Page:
Hard drives are still the most cost-effective way of adding extra storage capacity to a desktop or laptop. They are cheap to buy, easy to use and remarkably robust in service. Solid-state drives may be quicker, but while the prices of hard drives continue to fall, their capacity goes on climbing, so the overall cost per …
I've got a couple of the older generation Lacie Rugged orange drives and they are good. The robust enclosure just gives a bit of peace of mind if you have to lug around backups offsite everyday.
I just wish someone out there would make an enclosure like that (but perhaps even better) so you could fit your own drive. I'd be tempted to stick an SSD in one for added shock proofery, though SSDs aren't exactly renowned for their data reliability just yet.
What I'd also like to see is someone create an mSATA enclosure to fit these types of SSD... http://regmedia.co.uk/2010/11/08/blade_1.jpg
120GB+ of rapid shock-proof storage in something smaller than a 2.5" enclosure would be excellent.
+1 for the Lacie Rugged drives. I've gone through a few WD Passports that couldn't survive the bumps and bashes that catch a normal briefcase or laptop bag. Where I used to work they bough a dozen Passports for a project with sixth-formers and by the year end half had failed through shock. On the strength of that I bought a 120GB Lacie Rugged with FW400 and FW800 as well as USB2 and it hasn't let me down in over 4 years. Getting tight for space now though.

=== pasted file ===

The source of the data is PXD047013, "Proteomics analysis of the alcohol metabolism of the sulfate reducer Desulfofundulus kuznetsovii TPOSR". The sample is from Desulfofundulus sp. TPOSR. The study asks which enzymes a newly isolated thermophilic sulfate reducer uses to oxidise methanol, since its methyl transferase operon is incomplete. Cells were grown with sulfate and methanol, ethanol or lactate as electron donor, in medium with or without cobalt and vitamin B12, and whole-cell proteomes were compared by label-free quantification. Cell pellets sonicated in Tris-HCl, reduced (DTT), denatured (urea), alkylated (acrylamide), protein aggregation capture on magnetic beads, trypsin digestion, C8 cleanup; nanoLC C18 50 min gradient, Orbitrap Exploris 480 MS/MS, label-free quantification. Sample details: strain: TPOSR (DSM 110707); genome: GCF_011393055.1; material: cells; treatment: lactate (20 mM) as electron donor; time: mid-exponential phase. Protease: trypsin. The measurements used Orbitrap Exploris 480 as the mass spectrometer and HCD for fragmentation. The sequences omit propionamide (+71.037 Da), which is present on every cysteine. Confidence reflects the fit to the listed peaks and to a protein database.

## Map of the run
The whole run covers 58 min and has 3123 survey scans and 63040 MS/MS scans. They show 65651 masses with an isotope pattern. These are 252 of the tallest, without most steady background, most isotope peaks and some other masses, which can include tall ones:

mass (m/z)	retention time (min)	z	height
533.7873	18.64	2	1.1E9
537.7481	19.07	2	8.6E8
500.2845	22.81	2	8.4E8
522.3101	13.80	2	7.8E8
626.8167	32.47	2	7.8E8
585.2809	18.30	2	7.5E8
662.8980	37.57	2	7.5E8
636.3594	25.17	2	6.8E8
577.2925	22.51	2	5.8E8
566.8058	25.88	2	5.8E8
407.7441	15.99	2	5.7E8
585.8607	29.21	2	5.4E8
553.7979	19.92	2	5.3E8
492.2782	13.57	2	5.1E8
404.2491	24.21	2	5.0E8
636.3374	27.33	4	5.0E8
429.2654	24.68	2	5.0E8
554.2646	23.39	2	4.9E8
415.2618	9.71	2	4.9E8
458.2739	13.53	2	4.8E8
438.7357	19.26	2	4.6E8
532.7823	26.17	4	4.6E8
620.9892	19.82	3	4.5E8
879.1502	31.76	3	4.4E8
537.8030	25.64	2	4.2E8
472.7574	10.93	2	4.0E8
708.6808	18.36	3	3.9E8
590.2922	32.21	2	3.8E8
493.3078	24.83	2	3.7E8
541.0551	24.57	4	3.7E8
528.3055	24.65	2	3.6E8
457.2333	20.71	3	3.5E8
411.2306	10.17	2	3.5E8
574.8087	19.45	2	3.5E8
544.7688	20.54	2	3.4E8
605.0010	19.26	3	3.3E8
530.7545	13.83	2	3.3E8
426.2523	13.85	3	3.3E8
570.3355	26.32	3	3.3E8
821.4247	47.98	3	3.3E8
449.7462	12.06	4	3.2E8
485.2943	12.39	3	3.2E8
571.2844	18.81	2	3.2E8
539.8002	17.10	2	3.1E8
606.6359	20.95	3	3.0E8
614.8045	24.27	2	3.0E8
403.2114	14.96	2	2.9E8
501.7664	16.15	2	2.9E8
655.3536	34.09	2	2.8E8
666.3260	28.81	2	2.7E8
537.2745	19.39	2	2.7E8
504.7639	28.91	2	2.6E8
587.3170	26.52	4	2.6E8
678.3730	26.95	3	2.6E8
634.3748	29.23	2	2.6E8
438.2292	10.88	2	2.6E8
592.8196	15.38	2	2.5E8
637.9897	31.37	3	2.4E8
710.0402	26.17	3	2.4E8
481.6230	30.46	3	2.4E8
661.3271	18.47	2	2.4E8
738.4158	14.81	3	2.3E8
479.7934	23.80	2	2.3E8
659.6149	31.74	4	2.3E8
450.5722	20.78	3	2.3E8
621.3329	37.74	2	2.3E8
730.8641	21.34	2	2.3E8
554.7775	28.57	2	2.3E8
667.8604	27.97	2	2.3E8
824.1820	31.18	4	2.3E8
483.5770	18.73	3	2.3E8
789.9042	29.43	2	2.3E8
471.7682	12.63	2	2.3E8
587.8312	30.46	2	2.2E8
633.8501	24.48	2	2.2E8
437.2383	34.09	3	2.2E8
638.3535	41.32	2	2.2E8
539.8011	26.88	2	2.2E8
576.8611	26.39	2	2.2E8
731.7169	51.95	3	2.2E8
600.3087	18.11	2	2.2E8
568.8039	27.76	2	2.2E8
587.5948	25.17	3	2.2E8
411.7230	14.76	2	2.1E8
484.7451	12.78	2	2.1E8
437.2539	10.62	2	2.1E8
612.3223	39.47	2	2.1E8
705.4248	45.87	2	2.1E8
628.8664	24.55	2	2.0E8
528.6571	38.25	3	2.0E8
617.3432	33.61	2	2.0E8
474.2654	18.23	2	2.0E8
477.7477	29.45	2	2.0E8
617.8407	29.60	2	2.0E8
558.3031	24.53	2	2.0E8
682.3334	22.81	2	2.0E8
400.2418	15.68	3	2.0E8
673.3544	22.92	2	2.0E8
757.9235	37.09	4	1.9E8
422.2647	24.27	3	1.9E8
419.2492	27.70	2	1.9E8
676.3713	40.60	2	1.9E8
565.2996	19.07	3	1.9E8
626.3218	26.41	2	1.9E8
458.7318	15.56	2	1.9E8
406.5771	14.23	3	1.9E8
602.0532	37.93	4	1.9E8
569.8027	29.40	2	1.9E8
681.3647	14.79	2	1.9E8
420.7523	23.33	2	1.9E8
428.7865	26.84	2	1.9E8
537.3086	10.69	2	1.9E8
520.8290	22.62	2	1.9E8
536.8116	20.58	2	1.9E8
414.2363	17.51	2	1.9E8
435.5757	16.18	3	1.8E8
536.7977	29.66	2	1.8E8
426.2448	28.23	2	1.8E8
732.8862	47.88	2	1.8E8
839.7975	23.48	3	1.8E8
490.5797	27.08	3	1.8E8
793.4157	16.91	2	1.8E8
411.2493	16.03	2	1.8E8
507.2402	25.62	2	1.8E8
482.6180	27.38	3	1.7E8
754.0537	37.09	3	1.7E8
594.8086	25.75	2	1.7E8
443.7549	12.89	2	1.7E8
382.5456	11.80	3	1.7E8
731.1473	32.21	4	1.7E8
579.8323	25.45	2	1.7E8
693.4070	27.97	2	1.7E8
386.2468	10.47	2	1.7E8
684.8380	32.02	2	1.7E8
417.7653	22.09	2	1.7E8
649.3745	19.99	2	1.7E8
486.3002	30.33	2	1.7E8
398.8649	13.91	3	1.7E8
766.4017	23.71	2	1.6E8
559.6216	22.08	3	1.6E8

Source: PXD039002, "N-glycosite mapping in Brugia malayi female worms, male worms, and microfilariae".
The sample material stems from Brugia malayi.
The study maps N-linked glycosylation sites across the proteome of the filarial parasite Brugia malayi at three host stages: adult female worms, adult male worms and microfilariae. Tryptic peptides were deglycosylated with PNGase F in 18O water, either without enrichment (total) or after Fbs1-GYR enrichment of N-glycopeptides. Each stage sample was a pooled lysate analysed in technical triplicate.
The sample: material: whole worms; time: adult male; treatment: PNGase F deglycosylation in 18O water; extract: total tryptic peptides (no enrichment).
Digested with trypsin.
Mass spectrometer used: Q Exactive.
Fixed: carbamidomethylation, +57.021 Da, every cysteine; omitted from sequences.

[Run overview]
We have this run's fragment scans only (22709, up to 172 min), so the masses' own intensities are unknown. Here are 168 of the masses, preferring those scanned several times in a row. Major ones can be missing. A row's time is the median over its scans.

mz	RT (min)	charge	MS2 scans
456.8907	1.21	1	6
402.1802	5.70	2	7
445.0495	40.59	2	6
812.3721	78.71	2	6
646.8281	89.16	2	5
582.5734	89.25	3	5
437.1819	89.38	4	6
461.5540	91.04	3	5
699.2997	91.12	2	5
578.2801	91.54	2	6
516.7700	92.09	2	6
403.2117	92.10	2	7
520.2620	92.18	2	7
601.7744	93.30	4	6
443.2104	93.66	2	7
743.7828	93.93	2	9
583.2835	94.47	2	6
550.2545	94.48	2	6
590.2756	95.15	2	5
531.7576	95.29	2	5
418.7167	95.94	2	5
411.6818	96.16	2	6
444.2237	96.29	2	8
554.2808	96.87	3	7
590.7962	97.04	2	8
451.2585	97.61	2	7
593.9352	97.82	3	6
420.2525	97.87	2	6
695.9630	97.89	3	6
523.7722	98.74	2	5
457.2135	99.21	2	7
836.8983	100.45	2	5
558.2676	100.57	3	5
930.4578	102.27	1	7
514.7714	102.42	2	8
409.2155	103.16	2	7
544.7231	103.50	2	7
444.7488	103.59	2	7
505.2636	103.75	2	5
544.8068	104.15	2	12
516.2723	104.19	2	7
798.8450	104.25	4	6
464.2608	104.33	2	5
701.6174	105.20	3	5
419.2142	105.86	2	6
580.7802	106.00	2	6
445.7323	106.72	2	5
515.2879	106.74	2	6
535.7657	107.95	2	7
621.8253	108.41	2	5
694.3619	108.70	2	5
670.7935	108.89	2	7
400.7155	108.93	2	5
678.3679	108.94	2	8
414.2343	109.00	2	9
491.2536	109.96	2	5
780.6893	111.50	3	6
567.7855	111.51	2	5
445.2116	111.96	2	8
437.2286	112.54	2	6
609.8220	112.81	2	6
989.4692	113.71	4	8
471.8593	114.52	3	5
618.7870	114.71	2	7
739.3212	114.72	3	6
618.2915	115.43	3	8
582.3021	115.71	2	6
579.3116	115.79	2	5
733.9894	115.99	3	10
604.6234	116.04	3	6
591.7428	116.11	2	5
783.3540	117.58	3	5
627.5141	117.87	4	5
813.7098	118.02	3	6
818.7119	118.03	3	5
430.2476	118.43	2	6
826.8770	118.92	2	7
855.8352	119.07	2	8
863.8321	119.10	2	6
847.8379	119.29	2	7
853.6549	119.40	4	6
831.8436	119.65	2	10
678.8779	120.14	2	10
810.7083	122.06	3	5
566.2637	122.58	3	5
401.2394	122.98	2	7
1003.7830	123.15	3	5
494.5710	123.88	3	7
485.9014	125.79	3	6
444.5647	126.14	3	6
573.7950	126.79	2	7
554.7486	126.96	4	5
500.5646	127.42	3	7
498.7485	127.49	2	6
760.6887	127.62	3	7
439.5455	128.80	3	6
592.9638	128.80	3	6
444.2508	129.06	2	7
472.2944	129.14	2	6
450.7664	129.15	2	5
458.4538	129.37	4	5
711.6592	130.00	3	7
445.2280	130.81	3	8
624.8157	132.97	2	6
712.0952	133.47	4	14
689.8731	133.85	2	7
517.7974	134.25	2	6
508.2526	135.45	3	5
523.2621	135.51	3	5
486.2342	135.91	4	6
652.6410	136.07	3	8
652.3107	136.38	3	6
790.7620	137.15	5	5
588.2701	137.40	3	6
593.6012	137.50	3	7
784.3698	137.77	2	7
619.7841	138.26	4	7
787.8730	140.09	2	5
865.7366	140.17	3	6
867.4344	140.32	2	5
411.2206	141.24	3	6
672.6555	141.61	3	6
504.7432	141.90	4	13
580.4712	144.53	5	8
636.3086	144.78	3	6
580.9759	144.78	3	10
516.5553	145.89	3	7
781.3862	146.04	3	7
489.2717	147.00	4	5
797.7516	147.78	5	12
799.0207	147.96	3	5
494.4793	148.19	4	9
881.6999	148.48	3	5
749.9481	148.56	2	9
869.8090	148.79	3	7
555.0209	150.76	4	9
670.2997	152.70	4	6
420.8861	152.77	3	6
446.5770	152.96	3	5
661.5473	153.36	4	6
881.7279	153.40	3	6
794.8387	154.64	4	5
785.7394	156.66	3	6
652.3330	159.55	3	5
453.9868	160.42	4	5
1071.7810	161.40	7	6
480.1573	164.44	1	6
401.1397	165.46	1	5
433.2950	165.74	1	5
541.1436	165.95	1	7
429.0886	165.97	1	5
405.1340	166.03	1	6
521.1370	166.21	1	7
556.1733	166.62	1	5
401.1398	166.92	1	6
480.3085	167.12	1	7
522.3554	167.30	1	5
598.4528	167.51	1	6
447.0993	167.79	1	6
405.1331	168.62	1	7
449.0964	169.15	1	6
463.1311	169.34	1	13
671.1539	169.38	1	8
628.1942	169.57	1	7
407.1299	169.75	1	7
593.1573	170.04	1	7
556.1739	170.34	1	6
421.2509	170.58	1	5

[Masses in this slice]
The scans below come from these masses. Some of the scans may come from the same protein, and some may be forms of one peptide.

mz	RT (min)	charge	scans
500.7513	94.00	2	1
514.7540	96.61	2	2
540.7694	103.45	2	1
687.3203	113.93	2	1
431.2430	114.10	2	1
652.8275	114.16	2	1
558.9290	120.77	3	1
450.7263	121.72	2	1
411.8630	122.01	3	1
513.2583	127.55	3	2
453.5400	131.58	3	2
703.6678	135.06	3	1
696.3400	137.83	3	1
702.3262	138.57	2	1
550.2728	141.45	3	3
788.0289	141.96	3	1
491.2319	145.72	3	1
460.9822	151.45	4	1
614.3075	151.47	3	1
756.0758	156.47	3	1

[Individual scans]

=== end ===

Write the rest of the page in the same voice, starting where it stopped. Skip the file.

But these days USB sticks are moving into the sub 128GB market nicely so spinners need to be 1TB or bigger to make sense, and at that capacity with portable drives the £20 or £30 extra for a rugged version is worth every penny.
Yeah been tempted to get a larger USB stick but the speed of them just isn't there yet. I can happily boot Virtualbox VMs from a 2.5" USB HDD. The newer USB 3 sticks seem to be fast though, there's a Kingston USB 3 monster out there somewhere that's meant to be rapid.
I echo Mr T's sentiments. Never have Passports lasted for very long and the most trivial shock seems to kill them.
nice, but not what I'm after...
Hey, El Reg...
I currently have a RAID5 14TB rack-mounted fileserver I built myself (I tinker - my wife gave me a full-size 19" computer rack for one of my birthdays) which is about to reach the end of its life. I don't feel the need to build yet another one, so how about reviews of rack-mounted fileservers?
Re: nice, but not what I'm after...
RAID 5? 15TB? Eeek!
but there are 2TB drives on the market
like Western Digital My Passport 2 TB USB 3.0 Portable Hard Drive WDBY8L0020BBKNESN ($199 on eBay, $190.86 at Amazon). Why didn't you include it in the review? Of course Samsung M2 (and S2 BTW) is very good drive, but you won't see 1.5TB and 2TB drives from Samsung in the nearest future IMO.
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